So, there it is!  Are there more things I’d like to change?  Yeah, probably.  But I think these seven things provide a pretty solid foundation.  I’ll be pleased to make progress on all of them as the year goes on, and hopefully continue developing positive habits further on into the future.

How about you?  What are you doing to own the new year?  Leave me a comment on the blog, or drop me an e-mail to let me know.

How I Found Out My Rabidly Anti-Gun Control Friend Actually Supports Some Gun Control

A friend of mine, who I’ll call Chase, proudly proclaims himself to be very anti-gun control. Whenever there is a highly publicized story of a mass shooting, for instance, Chase is one of the first people I know who will say we need more guns, less gun control, and will seemingly share anything on Facebook that makes it appear that President Obama is a gun grabbing tyrant in disguise.

In the aftermath of the San Bernardino massacre here lately, the subject of gun control came up once again. This time, in an effort to back up his ongoing point, Chase posted a meme that included a quote by the actor Samuel L. Jackson.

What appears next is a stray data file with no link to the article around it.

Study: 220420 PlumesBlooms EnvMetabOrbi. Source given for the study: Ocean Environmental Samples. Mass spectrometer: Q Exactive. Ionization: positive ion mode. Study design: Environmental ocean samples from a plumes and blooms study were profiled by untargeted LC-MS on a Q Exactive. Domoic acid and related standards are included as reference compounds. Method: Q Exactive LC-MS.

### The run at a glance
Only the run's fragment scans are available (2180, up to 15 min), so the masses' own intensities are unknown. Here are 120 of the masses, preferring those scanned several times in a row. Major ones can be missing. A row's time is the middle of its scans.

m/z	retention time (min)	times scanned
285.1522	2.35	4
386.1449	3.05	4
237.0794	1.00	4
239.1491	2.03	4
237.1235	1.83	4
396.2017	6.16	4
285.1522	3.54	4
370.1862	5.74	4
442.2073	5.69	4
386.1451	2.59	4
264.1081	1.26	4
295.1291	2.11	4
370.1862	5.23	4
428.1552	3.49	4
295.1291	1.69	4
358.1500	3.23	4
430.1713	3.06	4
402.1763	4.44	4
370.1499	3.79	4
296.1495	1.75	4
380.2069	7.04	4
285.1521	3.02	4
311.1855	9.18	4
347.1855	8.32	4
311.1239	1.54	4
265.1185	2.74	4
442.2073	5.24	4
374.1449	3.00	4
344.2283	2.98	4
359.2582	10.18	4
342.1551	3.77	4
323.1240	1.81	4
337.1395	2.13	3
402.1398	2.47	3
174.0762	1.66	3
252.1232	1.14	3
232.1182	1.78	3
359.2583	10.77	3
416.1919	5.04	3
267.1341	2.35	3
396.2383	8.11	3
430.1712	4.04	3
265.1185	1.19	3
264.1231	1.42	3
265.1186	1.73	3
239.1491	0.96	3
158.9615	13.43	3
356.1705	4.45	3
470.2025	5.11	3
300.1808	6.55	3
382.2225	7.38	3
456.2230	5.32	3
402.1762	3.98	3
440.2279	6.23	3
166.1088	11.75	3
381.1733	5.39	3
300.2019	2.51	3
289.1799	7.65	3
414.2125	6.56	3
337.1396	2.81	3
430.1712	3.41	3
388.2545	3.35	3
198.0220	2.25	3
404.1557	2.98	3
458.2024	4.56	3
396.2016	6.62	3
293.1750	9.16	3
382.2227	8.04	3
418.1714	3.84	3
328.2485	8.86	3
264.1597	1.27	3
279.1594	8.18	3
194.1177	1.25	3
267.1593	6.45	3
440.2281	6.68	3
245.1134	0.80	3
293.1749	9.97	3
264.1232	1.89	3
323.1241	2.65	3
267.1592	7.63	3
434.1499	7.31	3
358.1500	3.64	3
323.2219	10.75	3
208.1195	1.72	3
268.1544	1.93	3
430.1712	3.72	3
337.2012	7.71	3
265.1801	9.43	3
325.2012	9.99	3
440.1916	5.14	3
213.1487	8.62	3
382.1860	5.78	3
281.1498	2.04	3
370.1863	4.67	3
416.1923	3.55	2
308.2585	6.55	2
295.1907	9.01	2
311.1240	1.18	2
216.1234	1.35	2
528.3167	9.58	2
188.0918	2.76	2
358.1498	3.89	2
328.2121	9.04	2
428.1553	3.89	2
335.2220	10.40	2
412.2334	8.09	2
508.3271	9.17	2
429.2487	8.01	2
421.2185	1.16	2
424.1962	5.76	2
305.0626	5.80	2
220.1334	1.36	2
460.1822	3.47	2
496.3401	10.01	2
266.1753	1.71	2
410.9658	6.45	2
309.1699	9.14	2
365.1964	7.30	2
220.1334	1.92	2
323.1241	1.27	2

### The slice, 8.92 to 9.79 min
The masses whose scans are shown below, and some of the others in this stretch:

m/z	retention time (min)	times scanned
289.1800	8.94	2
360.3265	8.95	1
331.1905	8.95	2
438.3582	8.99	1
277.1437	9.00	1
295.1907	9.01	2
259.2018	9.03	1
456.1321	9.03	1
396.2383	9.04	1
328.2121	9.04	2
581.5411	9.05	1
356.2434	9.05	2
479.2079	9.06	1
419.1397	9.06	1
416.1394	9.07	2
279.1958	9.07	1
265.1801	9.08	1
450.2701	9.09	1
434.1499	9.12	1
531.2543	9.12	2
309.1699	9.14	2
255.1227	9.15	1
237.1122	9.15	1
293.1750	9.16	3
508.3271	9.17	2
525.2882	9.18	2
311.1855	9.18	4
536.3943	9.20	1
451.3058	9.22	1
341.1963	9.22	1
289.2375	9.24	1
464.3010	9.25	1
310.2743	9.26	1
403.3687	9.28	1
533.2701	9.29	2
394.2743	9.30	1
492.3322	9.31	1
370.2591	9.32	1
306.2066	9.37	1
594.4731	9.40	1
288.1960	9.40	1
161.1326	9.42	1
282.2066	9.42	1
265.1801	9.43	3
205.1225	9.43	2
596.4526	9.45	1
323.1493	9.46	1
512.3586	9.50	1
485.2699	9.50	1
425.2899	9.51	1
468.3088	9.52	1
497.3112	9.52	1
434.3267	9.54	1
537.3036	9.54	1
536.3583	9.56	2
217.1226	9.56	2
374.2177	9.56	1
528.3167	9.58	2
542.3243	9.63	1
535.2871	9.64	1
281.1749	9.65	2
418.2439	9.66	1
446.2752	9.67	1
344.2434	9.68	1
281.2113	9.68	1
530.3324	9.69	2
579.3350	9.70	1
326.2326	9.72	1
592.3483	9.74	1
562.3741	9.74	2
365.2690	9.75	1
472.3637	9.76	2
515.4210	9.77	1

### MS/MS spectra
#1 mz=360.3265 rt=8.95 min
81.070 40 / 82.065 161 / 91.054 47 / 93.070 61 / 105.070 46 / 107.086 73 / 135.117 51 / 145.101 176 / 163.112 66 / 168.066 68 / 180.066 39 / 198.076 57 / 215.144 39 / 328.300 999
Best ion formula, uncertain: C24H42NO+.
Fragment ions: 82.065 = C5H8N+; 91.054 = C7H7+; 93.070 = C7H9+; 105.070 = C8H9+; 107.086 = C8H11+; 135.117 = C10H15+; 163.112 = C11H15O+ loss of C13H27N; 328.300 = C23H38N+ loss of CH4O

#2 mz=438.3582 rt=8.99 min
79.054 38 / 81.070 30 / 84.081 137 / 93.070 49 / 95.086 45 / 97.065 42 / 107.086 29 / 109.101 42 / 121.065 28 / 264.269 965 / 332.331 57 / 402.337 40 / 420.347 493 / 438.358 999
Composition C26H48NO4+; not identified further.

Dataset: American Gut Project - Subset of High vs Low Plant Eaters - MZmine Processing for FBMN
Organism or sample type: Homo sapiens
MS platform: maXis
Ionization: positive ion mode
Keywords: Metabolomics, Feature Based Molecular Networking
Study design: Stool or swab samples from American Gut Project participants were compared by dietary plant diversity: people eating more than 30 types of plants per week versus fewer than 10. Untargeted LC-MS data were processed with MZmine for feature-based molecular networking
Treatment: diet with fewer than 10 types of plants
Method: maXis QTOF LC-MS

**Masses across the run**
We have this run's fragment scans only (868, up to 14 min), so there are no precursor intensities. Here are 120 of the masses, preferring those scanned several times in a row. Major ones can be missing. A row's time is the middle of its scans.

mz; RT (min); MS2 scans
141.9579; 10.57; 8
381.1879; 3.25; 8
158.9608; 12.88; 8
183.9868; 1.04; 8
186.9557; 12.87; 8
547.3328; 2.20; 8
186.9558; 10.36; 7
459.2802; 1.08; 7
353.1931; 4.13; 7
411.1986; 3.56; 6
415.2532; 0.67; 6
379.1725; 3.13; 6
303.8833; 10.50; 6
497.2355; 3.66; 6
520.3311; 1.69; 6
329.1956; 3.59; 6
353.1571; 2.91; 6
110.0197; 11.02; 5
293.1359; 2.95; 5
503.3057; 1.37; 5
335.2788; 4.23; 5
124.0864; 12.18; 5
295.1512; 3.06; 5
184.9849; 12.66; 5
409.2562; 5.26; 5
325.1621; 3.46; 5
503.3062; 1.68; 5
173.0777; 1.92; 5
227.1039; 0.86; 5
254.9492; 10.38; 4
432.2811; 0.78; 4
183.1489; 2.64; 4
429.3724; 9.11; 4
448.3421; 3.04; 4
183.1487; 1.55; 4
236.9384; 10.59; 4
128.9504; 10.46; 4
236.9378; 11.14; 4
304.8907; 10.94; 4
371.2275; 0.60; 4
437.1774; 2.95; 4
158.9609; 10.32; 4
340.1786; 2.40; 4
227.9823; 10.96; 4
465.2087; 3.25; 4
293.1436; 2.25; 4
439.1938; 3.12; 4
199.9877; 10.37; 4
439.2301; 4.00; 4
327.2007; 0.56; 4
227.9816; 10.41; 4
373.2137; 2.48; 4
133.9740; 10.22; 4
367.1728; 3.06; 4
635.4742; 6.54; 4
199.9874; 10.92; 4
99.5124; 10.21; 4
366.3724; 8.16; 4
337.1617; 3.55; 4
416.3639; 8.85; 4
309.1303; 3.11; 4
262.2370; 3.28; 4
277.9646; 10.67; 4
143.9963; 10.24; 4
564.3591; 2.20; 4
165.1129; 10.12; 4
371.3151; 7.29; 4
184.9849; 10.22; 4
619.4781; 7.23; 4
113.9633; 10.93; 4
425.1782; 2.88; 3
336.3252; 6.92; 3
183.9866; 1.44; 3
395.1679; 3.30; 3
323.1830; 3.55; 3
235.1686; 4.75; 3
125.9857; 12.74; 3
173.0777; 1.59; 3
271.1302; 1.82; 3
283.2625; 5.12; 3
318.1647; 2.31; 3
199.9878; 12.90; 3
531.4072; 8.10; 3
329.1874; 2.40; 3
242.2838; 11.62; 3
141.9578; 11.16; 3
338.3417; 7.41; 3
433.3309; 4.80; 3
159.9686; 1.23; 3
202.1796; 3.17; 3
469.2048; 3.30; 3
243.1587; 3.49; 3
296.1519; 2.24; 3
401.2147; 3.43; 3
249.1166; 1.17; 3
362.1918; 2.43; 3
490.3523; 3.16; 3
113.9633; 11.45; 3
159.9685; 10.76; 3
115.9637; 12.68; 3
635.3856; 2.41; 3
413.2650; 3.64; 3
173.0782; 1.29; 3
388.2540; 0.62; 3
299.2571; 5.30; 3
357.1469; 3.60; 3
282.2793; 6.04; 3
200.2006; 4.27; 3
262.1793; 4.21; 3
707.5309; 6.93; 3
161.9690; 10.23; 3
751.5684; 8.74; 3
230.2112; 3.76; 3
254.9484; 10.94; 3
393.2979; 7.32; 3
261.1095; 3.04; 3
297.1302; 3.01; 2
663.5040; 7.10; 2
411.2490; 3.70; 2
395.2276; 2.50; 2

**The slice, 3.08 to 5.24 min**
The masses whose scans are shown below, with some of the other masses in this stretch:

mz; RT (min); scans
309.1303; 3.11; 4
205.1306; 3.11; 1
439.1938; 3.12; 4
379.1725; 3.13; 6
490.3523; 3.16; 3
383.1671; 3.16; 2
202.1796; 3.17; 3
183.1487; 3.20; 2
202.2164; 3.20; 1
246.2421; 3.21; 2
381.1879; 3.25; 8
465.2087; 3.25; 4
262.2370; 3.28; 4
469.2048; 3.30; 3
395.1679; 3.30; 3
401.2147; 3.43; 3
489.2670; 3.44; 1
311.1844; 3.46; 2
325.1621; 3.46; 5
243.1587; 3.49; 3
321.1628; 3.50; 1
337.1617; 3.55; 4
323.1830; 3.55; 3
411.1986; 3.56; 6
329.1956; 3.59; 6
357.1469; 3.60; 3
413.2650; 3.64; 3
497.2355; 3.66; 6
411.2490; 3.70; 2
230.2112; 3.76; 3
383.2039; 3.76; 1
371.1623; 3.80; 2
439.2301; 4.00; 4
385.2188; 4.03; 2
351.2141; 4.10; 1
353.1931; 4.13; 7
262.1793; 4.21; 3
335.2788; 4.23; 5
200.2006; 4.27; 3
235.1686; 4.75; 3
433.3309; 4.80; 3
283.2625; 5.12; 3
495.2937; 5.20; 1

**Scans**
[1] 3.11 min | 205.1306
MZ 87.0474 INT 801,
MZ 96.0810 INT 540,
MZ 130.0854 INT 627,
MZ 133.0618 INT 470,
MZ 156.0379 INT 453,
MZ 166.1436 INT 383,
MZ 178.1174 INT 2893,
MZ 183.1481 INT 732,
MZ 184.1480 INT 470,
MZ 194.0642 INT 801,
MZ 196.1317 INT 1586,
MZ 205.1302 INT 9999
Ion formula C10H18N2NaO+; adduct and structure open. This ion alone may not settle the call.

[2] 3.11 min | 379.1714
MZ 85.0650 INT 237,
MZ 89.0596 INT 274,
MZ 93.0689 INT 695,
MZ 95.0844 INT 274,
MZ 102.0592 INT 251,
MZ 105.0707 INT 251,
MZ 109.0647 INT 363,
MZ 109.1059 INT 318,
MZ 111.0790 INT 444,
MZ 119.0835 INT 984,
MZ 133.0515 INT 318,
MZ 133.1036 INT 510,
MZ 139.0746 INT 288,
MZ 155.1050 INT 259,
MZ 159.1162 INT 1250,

“I don’t think it’s about more gun control,” Jackson said. “I grew up in the south with guns everywhere and we never shot anyone. This [shooting] is about people who aren’t taught the value of life.”


I verified that the quote was real.  A few years old, but real.  And while I may take some exception to his statement that they “never shot anyone” despite all the guns around (Tennessee, where Jackson grew up, has long had among the highest murder rates in the country, and it’s safe to assume that at least some of those murders were shootings), I decided to reply to the post.